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Data Management Toolkit @ UNH

This toolkit provides information to help researchers develop data management plans and effectively manage their research data.

Data management and research integrity

The Data Lifecycle - Vellucci, 2014Research data management is an integral part of responsible research practice and involves implementing strategies relevant to all stages of the research data lifecycle.

Data management is essential because it helps you:

  • Protect your data from loss
  • Find your data when you need it
  • Secure your data
  • Reuse your old data
  • Share your data with others
  • Recognize datasets as scholarly output
  • Improve research integrity, reproducibility, transparency




Data constitute the core of a research project. Maintaining data reliability is key to ensuring the integrity of data-based conclusions. Without proper data management, the validity of research results can be questioned, jeopardizing not only your own reputation, but also the work of others and the reputation of the University.

Responsible data management:

  • Protects data from falsification
  • Preserves confidential human subject information
  • Protects proprietary knowledge
  • Provides evidence of inventorship
  • Clarifies ownership of intellectual property rights
  • Assures that University policies and procedures are followed
  • Supports compliance with sponsor requirements
  • Protects the PI, investigators, and the University from consequences of poor data management


Image source: Adapted from Vellucci, S. Non-Linear Research Data Lifecycle, 2014.

What do we mean by data?

Data is in the eye of the beholder - data from a humanities scholar may look different than data from a earth science researcher. When we talk about data in this Toolkit, we are referring to systematically recorded information that is produced as part of a research process and is the basis of scholarly and research findings. You can find the UNH definition for research data in section 2 of the UNH Policy on Ownership, Management, and Sharing of Research Data. Funders with data sharing and data management policies may have their own definitions - check solicitations or data sharing policies.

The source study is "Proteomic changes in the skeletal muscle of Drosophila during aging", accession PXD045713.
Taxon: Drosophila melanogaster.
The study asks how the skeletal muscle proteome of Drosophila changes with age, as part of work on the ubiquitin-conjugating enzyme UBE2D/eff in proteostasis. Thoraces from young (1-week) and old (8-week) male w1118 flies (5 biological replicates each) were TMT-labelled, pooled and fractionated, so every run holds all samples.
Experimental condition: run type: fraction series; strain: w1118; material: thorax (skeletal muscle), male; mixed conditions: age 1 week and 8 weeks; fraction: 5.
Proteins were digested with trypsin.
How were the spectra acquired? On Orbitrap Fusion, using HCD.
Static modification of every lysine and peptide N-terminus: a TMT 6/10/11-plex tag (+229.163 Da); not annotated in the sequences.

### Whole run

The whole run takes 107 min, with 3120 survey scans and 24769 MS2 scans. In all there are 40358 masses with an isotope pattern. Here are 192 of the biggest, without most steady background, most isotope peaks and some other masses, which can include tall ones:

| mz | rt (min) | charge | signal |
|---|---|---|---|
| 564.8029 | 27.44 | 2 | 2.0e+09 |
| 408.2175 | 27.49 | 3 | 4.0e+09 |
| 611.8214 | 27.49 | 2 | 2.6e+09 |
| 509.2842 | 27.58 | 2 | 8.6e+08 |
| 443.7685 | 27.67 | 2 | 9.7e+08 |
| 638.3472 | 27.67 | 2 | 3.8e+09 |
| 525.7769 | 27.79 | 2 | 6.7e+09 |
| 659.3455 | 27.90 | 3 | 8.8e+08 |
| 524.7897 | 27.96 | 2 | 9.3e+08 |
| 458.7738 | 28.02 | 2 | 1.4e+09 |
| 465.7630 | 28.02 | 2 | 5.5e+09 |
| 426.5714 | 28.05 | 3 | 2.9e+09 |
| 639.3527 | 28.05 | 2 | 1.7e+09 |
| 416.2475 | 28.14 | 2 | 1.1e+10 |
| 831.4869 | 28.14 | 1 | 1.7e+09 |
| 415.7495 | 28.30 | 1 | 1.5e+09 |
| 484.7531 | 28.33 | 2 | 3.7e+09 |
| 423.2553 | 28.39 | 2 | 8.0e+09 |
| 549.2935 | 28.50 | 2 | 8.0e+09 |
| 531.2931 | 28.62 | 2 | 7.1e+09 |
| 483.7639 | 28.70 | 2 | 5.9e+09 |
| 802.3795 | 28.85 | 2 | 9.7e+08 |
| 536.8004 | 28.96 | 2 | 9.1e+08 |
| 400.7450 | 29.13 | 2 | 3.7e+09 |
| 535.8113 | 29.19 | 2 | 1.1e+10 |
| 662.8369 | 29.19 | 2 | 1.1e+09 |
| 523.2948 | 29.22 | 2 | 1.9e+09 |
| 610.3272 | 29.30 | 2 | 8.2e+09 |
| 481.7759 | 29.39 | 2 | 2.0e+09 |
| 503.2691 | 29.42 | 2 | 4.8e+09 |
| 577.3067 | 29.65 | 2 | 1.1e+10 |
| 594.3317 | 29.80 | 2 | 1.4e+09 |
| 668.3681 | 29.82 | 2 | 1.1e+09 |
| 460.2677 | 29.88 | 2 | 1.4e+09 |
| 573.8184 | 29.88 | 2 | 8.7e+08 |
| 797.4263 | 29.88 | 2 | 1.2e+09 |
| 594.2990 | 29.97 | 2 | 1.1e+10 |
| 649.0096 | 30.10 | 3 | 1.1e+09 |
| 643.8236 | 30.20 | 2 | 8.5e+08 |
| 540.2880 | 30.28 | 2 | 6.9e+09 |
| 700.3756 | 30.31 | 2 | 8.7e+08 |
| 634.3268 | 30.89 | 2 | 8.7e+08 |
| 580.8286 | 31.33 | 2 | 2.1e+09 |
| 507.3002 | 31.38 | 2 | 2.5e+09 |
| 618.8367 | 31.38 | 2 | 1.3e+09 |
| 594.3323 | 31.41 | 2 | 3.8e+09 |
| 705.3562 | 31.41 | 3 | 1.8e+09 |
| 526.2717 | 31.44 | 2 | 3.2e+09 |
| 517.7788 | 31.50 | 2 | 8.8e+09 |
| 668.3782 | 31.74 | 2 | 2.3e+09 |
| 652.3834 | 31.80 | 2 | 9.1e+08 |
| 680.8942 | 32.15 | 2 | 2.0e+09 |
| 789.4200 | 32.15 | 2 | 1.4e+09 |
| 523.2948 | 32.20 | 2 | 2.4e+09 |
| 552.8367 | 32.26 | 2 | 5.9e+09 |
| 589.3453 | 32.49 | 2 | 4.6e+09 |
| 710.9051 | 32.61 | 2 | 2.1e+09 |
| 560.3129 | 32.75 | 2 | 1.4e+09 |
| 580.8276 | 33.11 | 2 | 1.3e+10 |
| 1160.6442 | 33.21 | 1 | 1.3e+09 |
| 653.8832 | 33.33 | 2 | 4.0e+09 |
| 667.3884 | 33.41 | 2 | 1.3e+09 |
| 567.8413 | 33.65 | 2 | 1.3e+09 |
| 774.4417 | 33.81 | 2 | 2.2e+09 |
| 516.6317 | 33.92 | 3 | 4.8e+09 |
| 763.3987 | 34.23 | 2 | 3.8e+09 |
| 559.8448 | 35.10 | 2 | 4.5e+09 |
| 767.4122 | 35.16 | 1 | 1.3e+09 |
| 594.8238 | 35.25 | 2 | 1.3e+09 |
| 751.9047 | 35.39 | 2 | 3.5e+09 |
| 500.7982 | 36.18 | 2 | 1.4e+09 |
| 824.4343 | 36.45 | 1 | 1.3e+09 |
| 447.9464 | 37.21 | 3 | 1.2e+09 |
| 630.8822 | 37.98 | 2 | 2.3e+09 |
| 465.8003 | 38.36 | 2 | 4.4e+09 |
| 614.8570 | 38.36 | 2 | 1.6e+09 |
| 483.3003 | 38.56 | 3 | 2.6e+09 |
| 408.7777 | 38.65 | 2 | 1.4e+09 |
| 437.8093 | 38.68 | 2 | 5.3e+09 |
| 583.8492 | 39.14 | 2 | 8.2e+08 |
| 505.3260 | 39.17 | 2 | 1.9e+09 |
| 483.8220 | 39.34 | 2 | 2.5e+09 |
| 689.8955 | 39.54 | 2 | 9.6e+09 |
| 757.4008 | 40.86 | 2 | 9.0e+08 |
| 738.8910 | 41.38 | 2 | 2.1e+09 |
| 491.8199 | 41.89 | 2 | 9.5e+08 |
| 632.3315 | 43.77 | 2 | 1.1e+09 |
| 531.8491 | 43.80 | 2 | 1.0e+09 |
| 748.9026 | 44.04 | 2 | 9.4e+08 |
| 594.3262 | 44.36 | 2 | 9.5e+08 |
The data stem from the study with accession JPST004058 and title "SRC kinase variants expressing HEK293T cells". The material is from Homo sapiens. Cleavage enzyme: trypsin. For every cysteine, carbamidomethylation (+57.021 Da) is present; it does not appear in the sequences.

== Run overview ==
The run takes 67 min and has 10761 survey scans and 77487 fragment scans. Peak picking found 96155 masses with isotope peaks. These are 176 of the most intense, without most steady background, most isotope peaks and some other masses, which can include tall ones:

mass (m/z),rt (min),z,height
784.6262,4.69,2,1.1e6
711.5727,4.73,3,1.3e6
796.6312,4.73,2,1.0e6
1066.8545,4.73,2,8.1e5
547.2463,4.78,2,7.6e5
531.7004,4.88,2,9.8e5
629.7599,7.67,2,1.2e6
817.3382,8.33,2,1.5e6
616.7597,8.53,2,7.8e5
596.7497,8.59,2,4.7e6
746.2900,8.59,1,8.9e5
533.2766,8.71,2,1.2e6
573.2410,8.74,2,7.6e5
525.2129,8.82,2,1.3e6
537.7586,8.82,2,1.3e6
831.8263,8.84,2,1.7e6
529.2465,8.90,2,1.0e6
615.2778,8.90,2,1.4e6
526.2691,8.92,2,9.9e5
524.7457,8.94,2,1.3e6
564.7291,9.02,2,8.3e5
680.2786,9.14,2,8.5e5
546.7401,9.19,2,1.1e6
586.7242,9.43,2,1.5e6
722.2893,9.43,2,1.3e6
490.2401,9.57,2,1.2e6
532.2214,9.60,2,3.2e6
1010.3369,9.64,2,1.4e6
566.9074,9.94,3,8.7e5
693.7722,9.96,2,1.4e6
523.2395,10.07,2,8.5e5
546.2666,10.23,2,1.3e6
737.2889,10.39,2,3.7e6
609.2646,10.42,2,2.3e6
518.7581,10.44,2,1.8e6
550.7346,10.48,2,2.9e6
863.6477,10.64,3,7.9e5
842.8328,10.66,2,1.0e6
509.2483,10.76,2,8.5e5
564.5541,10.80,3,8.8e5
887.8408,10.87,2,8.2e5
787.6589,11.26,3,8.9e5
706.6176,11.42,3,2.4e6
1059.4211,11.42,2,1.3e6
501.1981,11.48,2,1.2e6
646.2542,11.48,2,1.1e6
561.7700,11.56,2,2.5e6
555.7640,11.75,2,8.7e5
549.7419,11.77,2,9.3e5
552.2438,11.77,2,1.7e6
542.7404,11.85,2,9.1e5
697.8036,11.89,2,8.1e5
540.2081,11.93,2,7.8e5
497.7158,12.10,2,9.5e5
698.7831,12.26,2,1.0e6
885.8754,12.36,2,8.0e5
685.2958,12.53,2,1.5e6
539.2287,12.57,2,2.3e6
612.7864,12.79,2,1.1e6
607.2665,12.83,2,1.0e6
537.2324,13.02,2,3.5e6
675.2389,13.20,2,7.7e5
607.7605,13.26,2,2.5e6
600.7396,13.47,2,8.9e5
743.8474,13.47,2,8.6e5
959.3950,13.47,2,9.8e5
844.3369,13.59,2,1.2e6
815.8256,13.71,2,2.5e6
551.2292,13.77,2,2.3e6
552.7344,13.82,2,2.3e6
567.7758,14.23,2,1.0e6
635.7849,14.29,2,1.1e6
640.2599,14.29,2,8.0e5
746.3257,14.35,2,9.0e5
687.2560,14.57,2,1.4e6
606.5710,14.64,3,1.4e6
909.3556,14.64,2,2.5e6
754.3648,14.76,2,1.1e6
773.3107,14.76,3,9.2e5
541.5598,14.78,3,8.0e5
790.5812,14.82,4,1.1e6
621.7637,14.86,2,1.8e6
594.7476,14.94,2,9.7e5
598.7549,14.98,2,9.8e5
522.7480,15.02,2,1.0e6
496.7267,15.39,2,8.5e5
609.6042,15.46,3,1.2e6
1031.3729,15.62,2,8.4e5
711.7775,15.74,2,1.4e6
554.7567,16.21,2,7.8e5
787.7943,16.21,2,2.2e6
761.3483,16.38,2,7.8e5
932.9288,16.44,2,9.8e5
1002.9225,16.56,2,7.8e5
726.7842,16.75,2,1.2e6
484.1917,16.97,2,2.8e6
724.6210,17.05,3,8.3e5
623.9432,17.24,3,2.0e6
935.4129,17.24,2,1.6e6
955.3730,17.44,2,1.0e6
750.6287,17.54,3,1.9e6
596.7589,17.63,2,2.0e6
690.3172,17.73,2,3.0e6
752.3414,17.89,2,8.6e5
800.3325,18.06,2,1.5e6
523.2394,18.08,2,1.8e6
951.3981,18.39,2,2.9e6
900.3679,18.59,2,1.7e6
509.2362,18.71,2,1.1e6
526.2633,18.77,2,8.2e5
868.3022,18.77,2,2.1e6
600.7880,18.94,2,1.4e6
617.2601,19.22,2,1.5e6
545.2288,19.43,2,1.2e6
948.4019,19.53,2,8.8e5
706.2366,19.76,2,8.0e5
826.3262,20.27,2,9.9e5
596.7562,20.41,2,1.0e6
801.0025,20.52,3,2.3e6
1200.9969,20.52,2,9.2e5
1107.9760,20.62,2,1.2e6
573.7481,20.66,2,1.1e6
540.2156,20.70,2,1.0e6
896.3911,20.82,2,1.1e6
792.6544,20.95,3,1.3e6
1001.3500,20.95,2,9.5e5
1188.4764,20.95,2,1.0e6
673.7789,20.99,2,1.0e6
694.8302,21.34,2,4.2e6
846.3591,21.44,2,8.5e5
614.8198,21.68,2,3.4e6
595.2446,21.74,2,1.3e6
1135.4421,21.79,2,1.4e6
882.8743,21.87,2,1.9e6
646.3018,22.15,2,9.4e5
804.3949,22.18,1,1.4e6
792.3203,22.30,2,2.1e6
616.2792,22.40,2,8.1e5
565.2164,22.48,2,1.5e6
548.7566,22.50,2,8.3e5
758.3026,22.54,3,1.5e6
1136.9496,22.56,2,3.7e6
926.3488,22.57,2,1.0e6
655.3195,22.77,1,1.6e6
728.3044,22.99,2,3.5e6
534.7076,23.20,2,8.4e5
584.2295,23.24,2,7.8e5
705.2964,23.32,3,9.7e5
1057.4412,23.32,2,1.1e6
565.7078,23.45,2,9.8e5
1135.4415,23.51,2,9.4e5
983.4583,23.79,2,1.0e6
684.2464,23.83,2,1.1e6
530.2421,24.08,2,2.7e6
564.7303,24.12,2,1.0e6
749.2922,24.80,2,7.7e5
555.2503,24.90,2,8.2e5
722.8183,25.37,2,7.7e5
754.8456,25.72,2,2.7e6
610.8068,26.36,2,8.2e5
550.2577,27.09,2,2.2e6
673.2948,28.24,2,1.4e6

Here are some examples of research data types and formats:

  • Sensor data
  • Telemetry
  • Field notes
  • Survey data
  • Samples
  • Text documents or spreadsheets
  • Gene sequences    
  • Images         
  • Audio or video recordings
  • Climate models
  • Economic models
  • Compiled databases    


Evaluating your data management needs

Managing your data is an ongoing process. Planning for data collection is the first step, but it is also important to think about what you will do with your data when the project is completed and what long-term retention needs you might have.

To properly manage your data, you need to understand the nature of the data, its audience and ownership, and its long-term viability. Reviewing the following questions will help you get started:

  • What type of data are you producing?
    • Gather a clear picture of what your data will look like. Is it, for example, numerical data, image data, text sequences, or modeling data? Knowing this will inform decisions you need to make about storage, backups, and more. For example, image data requires a lot of storage space, so you'll want to decide which of your images, if not all, you want to retain, and where such large data sets can be housed.
  • How much data, and at what growth rate?
    • Once you know what kind of data you're producing, you'll be able to assess the growth rate. For example, are you gathering data by hand or using instrumentation that is able to capture a lot of data at once? Will there be more data as time goes on? If so, you will need to plan for the growth. What is enough storage this year may not be sufficient next year.
  • Will it change frequently?
    • The answer to this question impacts how you organize the data and the level of versioning you will need to undertake. Keeping track of rapidly changing datasets can be a challenge, so it's imperative you begin with a plan that will carry you through the data management process.
  • Who will use the data?
    • Who is your audience for the data? How will they use the data? The answer to this question will tell you how to structure the data and where to distribute it.
  • Who controls the data (you, UNH, a research center, the funder)?
    • Before you decide how you will manage the data, you need to know if you have the authority to control it or if you have to abide by external requirements.
  • How long should the data be retained? (e.g. 3-5 years, 10-20 years, in perpetuity)
    • Not all data needs to be retained indefinitely. Figure out what's important to keep long-term and make sure your plan for retaining those datasets is solid and, if necessary, addresses issues around long-term preservation and access.

Data Sharing and Management Snafu in 3 Short Acts

More about data management best practices

The following guides cover general principles for managing your data, plus selected information related to particular formats or disciplines.

License and acknowledgement

Creative Commons License

The Data Management Toolkit is maintained by Patti Condon. It is licensed under a Creative Commons Attribution-ShareAlike 3.0 Unported License.

This guide was initially created by Sherry Vellucci and Eleta Exline, and adapted from the MIT Libraries Data Management and Publishing Guide with additional content from the CalTech Library Data Management Guide (with grateful acknowledgement to MIT Librarians and George Porter @ the California Institute of Technology)